If LaBute's latest work continues to offer insight into the company of men, Your Friends & Neighbors also finds him stretching to reach womenfolk--but without fully grasping the female world of love and ritual, which doesn't surprise Catherine Keener. "You write what you know," she observes. "As compassionate as Neil is, he's a man. Can you think of men who write from a woman's perspective?" Still, Keener does believe LaBute offers just what the feminist doctor ordered: a more realistic antidote to Hollywood love stories. "Why is it that so many movies offer this kind of lovable misogyny?" she asks. "Instead, Neil addresses [misogyny] dead-on, without any camouflage." Meanwhile, Eckhart, who earned the animosity of many a filmgoer as the monster of Men, suggests a different moral to the story: "Maybe when you're having sex from behind, you'll think twice."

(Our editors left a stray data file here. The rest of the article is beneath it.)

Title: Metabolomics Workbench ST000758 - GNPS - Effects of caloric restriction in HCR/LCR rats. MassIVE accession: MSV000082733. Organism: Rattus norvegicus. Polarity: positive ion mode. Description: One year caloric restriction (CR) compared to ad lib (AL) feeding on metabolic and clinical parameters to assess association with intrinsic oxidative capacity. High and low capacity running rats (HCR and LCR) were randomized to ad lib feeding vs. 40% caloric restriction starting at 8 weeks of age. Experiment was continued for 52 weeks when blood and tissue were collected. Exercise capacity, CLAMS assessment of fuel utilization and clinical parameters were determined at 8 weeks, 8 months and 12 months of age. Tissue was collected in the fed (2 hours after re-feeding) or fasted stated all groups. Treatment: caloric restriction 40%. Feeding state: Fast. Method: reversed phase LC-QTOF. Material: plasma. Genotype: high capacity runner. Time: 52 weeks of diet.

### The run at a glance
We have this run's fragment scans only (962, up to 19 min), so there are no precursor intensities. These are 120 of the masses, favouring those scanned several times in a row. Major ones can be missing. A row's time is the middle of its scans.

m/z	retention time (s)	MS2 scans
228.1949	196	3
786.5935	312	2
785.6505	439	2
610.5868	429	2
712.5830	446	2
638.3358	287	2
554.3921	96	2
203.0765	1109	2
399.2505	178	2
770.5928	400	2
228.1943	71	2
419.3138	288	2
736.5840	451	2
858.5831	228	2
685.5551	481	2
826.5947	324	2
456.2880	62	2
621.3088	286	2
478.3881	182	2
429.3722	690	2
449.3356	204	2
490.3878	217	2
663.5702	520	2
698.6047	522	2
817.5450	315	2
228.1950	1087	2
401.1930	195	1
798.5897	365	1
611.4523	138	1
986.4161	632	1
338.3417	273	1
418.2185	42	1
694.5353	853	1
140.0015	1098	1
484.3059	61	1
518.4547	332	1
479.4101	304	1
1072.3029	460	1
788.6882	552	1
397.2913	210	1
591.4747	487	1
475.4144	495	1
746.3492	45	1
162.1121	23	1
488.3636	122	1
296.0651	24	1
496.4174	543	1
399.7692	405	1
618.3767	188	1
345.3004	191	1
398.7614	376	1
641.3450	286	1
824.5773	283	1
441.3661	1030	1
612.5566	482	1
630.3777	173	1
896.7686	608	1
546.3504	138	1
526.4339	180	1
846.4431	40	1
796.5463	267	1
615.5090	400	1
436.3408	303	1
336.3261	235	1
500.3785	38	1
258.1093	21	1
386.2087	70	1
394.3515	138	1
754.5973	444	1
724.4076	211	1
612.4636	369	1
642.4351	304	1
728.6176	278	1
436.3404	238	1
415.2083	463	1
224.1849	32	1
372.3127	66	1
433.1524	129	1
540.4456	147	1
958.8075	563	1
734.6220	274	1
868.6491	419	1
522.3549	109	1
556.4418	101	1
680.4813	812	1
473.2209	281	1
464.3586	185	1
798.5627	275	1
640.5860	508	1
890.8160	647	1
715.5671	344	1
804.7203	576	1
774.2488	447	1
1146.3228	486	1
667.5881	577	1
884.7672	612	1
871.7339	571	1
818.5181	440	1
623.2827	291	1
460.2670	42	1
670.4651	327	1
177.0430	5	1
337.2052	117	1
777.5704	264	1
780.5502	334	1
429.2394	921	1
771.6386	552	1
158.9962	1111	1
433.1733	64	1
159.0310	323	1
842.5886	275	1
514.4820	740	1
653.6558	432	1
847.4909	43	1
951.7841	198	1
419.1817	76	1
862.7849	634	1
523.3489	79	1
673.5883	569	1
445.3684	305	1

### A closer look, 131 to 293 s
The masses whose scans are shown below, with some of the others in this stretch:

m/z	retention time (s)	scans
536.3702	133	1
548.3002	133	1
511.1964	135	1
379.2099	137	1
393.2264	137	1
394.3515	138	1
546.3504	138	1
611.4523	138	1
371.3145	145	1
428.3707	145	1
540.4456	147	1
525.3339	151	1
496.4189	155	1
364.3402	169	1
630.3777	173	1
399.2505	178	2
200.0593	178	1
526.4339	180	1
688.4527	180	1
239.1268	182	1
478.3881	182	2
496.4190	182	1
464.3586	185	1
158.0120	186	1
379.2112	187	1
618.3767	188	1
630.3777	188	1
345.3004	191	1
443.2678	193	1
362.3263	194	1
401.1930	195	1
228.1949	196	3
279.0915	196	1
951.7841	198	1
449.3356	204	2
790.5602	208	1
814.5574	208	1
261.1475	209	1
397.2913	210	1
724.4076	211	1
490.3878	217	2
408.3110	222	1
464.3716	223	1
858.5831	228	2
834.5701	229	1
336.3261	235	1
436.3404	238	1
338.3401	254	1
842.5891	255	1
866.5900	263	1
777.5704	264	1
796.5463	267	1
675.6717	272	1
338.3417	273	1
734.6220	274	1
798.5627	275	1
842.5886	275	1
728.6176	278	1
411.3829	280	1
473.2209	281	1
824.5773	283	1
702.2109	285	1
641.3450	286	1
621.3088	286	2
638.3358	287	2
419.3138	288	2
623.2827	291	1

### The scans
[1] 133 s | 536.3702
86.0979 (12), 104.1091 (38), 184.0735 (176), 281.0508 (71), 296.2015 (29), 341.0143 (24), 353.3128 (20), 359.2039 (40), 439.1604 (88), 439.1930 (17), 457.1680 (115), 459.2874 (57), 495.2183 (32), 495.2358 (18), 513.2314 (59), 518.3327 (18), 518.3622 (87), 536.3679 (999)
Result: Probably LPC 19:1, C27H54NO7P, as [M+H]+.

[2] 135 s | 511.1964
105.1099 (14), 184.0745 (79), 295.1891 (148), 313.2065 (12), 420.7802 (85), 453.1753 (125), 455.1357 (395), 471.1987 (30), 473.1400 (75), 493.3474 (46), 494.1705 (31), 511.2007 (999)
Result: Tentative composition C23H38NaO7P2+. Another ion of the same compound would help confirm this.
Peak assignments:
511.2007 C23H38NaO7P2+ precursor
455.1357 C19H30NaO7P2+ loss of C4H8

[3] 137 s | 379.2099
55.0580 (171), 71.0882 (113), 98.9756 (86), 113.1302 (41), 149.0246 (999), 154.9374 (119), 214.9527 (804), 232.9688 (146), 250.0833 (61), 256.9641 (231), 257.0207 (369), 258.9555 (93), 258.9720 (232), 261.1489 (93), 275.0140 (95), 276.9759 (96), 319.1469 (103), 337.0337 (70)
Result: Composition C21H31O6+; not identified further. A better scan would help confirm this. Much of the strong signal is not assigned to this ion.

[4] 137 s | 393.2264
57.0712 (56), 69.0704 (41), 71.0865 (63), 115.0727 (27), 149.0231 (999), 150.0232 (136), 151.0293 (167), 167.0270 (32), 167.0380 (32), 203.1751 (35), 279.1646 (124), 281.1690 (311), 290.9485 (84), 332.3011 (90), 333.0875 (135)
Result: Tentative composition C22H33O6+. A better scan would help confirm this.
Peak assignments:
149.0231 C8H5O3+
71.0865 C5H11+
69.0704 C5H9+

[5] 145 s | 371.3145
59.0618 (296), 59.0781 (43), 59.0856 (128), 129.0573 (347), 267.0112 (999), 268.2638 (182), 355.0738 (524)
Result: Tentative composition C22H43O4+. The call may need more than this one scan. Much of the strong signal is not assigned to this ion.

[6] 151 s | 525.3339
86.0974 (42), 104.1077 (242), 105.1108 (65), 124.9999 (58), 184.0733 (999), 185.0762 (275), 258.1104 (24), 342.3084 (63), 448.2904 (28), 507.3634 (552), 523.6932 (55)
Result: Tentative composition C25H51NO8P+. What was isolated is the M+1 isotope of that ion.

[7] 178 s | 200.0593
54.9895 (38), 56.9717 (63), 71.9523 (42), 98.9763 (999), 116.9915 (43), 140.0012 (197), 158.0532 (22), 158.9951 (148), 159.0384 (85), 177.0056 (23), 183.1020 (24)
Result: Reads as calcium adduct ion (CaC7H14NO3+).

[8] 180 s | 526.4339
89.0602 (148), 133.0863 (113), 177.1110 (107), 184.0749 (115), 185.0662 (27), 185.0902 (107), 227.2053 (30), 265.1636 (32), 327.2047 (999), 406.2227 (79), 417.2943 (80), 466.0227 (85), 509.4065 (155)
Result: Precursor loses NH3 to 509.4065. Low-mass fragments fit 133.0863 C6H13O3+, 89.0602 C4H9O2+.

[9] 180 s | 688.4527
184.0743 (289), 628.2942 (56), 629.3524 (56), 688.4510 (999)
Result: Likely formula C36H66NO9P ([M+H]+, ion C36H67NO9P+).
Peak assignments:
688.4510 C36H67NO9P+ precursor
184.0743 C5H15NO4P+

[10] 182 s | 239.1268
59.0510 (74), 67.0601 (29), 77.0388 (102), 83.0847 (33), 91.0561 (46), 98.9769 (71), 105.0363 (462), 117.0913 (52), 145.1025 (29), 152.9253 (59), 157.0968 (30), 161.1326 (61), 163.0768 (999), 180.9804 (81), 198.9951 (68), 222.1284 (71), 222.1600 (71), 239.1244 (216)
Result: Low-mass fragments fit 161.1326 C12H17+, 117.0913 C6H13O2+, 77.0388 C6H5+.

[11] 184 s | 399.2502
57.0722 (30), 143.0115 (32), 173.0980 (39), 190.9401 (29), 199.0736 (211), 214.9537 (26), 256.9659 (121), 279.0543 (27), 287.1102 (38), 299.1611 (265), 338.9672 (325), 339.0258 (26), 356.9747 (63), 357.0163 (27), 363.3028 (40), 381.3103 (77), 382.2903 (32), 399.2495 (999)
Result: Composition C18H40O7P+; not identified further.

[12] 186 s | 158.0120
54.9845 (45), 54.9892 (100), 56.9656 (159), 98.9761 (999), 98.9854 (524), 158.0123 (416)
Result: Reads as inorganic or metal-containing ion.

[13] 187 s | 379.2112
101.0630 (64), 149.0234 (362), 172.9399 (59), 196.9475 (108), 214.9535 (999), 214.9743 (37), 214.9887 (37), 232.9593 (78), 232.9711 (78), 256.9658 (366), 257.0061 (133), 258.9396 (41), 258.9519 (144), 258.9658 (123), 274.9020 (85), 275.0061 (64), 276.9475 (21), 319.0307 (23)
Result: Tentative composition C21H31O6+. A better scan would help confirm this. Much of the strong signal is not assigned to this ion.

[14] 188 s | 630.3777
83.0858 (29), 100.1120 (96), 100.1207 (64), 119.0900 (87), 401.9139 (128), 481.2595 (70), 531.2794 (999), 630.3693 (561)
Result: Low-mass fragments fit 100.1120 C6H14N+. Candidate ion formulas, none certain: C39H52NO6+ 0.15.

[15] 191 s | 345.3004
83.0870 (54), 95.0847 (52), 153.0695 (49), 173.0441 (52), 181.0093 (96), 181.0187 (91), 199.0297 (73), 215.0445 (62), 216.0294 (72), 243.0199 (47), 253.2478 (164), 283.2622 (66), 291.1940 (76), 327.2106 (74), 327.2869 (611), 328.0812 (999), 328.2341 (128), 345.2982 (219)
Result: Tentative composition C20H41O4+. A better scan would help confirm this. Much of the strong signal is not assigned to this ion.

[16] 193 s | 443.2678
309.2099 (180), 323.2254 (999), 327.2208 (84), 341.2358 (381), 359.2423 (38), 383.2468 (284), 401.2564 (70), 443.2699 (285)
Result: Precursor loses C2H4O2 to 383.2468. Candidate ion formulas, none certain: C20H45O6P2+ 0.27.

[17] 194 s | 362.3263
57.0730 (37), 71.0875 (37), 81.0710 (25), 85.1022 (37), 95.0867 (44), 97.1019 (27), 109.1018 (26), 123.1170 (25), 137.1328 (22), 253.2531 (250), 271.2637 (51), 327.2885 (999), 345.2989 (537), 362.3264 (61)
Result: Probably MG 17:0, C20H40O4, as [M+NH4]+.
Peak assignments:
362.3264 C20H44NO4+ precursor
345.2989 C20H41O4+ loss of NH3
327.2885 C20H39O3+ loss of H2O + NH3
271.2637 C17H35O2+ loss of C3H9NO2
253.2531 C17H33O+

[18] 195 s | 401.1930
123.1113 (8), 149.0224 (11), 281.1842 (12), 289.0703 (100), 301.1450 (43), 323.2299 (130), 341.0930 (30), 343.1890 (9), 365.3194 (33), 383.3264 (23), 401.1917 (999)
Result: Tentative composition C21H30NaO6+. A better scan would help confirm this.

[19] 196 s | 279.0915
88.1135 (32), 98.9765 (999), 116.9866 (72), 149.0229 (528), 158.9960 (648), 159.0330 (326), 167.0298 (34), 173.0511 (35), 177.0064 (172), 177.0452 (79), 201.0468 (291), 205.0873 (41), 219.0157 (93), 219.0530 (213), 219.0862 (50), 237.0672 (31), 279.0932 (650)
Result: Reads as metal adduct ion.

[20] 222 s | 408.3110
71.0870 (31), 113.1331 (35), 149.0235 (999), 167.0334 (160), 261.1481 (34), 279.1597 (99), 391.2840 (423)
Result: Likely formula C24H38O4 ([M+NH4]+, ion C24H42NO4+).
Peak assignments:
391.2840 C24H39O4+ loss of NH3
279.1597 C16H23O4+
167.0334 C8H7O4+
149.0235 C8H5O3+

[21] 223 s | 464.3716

LaBute directs viewers into yet another position: "You must see something of yourself in these people." As for me, I conclude that my own encounter with the filmmaker bears some resemblance to Your Friends & Neighbors' harrowing bookstore scene, wherein Patric's character breaks down a woman's sharp-tongued defenses with harsh language. In other words, while LaBute's stinging "That was for you" might barely pass for a wink instead of a whack, it does put me in my place: From then on, I defer to the man in charge by keeping the challenging questions to myself.
"Poet of the pathetic white man": Director Neil LaBute (with Ben Stiller) on the set of Your Friends & Neighbors